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What is the intensity of a coffee and what factors it is depended on?


About tension and other demons ...

When we are faced with the choice of the next blend that we will try, we will have noticed that most coffee packages have some special markings, in order to better inform us. These signs usually refer to the body, the acidity, the sweetness, and of course the "intensity".

But what exactly is the infamous "intensity" of a blend? We try to explain this feature in simple words, but also to dispel some misunderstandings around it!


What exactly is the intensity of coffee?

The term "intensity", when describing a blend of coffee, refers mainly to its overall character. With the term intensity we try to describe how rich and how intense the aroma of coffee is, always in combination with its "body". This is a definition that is relatively difficult to describe in detail in words, but that can nevertheless be understood relatively easily by anyone who has a relevant experience in the field of coffee and has tried.

"Intensity" is one of the most difficult quantities to measure, in terms of the taste profile of coffee. This is due on the one hand to the fact that subjectivity is very strong and personal taste plays a decisive role, and on the other hand to the fact that in order for a blender to decide the intensity of a blend it creates, it takes into account different factors, which are not always objective.

What does the intensity of coffee depend on?

As for the overall character of the blend, and individual characteristics such as aroma and body, the intensity of a blend depends on many factors. Initially, the intensity is related to the ratio of Arabica and Robusta that a blend has, with the increased presence of Robusta generally increasing the intensity. Also, the individual varieties used, as well as the country of origin, but also the ratio between them, affect the intensity of a coffee blend. Of course, the degree of roasting also plays a role, with the most roasted blends being considered, in general, blends of greater intensity.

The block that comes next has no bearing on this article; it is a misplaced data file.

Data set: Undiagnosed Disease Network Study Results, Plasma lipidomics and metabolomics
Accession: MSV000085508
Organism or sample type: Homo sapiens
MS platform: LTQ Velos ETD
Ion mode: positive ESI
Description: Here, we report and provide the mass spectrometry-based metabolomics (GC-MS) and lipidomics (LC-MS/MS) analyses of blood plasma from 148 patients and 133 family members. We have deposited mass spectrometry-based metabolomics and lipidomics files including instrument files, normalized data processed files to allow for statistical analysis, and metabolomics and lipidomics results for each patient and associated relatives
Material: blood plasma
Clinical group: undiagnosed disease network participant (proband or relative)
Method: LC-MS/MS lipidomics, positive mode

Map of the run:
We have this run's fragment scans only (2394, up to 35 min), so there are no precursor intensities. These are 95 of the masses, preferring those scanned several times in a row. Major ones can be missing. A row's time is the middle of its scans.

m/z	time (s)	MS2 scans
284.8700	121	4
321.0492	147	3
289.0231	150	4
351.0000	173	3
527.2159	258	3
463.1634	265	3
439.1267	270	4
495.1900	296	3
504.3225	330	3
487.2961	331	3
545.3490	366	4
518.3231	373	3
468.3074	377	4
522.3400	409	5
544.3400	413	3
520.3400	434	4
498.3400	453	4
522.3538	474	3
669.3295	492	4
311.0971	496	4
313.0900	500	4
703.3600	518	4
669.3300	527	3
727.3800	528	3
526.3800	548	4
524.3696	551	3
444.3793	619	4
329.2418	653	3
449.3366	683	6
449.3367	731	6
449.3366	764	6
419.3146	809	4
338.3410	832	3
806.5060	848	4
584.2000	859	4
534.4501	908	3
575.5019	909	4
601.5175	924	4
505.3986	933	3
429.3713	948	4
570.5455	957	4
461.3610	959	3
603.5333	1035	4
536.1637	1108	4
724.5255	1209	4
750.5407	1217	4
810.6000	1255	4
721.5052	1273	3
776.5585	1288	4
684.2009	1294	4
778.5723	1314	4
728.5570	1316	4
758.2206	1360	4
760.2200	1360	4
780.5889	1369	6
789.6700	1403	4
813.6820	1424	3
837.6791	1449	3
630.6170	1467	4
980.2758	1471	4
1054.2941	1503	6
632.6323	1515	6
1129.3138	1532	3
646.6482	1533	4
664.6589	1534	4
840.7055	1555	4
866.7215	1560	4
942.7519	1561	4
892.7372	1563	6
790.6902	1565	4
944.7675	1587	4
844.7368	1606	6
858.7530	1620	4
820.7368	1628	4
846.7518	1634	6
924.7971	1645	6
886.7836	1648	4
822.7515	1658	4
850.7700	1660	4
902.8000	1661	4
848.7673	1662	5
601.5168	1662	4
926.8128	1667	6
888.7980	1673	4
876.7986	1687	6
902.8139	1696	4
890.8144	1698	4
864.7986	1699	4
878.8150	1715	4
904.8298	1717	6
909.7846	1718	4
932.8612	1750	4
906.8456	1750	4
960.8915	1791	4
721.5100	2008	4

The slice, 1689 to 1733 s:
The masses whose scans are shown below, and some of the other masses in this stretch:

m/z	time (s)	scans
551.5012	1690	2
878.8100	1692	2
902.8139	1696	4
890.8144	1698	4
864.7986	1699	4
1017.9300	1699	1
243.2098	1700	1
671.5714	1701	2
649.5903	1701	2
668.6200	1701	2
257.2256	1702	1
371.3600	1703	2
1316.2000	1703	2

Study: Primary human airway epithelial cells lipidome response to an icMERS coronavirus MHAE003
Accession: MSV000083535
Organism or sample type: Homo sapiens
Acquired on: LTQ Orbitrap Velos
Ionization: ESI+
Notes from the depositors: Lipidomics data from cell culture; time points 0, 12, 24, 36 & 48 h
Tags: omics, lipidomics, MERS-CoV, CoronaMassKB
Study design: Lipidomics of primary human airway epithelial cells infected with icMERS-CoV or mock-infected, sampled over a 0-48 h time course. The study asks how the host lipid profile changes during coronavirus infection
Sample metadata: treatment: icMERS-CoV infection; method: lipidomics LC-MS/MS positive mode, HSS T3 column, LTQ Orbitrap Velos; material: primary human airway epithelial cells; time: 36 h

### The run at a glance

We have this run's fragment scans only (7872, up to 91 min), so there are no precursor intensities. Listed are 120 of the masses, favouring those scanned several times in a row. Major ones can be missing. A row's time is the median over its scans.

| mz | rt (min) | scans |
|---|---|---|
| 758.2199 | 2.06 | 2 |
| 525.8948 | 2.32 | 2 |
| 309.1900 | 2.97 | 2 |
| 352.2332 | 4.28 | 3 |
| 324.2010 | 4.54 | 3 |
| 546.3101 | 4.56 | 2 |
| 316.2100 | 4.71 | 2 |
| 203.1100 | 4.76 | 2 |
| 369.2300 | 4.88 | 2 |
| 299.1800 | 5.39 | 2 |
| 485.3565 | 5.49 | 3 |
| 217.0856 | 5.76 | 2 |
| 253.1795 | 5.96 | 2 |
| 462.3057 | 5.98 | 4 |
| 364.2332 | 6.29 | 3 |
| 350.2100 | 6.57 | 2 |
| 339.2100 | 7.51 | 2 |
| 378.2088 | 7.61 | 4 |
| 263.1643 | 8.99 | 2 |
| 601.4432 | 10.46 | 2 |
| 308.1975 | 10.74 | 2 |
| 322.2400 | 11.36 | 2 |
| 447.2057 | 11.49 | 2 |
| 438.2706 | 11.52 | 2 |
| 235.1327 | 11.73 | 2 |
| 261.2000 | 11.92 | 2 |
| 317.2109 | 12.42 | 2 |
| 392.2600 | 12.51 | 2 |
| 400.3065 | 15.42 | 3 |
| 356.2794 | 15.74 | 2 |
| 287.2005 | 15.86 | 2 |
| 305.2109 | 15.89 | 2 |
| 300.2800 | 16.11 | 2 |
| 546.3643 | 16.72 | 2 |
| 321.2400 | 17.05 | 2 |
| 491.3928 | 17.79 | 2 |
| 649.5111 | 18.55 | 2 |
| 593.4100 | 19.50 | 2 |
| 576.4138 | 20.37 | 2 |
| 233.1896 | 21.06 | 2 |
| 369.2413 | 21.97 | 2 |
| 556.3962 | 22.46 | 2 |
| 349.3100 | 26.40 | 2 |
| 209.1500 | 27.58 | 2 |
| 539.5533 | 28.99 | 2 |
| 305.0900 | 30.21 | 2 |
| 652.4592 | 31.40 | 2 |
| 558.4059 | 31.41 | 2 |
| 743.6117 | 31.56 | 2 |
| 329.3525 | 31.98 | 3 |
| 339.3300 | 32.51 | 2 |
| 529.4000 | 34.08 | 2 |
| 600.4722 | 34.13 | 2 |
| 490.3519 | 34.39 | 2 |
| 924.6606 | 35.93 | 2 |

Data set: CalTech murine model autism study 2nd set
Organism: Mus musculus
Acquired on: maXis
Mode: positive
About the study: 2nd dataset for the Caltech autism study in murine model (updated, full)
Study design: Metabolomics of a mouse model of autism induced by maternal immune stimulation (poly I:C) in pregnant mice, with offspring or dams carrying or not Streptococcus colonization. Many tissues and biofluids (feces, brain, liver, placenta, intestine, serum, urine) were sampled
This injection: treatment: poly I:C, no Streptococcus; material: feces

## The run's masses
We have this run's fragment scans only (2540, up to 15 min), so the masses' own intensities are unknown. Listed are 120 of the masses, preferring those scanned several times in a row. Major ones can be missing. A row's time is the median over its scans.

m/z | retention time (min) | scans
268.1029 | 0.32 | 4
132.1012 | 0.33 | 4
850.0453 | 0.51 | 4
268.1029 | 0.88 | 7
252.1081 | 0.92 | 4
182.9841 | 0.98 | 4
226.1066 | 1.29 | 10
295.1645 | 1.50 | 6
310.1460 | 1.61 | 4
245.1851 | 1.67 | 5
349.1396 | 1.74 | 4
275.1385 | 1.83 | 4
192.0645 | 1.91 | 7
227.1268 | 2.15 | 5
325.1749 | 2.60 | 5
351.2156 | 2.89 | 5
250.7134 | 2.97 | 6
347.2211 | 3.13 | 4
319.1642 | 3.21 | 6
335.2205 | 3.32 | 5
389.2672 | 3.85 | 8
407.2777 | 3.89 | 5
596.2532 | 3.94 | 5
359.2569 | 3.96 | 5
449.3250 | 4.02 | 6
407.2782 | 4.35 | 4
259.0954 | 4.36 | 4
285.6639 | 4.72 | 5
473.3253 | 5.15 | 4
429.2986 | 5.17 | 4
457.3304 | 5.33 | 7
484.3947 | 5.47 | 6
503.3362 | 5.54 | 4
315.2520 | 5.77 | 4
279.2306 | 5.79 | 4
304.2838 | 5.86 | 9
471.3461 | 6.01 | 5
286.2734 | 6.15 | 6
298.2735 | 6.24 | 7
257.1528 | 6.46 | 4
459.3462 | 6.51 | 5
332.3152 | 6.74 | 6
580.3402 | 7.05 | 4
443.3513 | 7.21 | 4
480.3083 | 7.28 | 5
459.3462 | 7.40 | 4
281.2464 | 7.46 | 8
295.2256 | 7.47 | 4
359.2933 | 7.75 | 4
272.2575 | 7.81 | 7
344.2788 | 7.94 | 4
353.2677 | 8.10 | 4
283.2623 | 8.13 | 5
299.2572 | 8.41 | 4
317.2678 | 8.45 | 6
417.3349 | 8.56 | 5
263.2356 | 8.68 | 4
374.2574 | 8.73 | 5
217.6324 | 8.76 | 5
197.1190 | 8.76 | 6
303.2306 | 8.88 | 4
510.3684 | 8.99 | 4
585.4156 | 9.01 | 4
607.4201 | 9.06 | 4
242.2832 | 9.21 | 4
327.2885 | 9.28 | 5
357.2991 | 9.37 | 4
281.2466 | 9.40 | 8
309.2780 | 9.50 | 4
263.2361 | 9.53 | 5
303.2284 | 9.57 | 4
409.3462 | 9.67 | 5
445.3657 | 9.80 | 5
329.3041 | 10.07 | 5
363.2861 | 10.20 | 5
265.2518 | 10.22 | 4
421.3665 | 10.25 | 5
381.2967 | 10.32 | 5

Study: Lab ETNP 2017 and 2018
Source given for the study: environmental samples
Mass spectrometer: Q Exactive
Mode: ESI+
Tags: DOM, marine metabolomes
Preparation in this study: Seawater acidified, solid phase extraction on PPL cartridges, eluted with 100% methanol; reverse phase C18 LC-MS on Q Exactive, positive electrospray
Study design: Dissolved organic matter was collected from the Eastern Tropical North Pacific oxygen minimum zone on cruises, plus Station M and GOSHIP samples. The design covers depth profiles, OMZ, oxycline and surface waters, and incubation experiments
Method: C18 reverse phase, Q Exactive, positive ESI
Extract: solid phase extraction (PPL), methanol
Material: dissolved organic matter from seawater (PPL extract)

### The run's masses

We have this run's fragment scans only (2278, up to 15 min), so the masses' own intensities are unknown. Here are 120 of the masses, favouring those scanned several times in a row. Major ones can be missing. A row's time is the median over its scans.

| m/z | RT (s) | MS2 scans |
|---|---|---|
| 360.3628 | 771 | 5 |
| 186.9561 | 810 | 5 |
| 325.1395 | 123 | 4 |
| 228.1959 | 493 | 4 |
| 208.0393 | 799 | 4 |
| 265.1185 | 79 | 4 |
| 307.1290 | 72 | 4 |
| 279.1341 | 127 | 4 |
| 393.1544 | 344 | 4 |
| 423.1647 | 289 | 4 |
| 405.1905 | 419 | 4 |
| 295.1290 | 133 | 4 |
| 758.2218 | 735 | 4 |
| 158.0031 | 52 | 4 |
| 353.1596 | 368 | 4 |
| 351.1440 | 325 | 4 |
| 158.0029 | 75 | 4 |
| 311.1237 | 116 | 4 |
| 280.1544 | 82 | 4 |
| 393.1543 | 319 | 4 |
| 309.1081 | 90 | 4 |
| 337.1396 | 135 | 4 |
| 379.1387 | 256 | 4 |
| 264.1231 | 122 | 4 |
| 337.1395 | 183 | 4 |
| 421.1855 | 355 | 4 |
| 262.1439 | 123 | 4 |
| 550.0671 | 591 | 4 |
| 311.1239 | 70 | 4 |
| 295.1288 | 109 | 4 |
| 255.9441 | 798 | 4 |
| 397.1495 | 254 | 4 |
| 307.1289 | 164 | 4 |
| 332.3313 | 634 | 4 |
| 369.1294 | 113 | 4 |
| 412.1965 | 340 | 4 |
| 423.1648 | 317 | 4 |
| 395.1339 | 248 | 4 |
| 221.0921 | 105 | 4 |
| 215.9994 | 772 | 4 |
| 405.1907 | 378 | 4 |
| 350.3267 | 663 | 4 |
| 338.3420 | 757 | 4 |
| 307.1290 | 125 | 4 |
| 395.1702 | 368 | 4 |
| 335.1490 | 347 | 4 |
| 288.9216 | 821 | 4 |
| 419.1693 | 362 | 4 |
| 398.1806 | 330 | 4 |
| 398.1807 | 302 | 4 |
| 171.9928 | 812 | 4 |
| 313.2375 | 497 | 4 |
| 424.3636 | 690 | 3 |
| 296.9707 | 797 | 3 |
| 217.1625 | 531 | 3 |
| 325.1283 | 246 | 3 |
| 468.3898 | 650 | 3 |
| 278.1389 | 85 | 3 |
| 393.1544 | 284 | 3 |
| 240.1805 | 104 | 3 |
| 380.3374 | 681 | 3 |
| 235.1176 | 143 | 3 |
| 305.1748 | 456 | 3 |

How do you measure the intensity of coffee?

In espresso blends on the market, the intensity is usually measured on a scale of 5, 10 or 12, with the main purpose of informing consumers about the character of each blend. It is important to emphasize that this categorization is of course indicative, is not subject to any international standard and can differ significantly from company to company, while the personal taste bud makes things even more complicated. It is not unlikely that a blend with an intensity of "5" looks to someone less "intense" than a blend of equal intensity from another company.

In general, and using the scale of 10, which is used by several coffee companies, we can expect the following characteristics from an espresso blend, depending on the indicated volume:

1 - 4: light body, delicate aroma
5 - 7: balanced coffee, rich in aroma
8 - 10: coffee with a strong body and a particularly strong aroma.

Does higher volume mean more caffeine?

Although some factors that affect the intensity of the coffee, such as the presence of Robusta in the blend or the varieties included, affect the caffeine content of a blend, the intensity does not necessarily mean a higher caffeine content. The association of intensity with the strength of coffee is one of the most well-known misunderstandings in the world of coffee. While the intensity simply describes the coffee's taste profile, precisely because of its taste characteristics, it tends to be confused by many coffee lovers with the caffeine content, which generally does not correspond to reality.

So, while in general some high-intensity blends may indeed be louder than others of lower intensity, this is not the rule and you should of course not take into account if what we are interested in when buying a coffee is its content in caffeine.

Sweet coffees, strong, low or high intensity, single variety or in blends, everything is a matter of personal taste. Good coffee is always important, the coffee we deserve!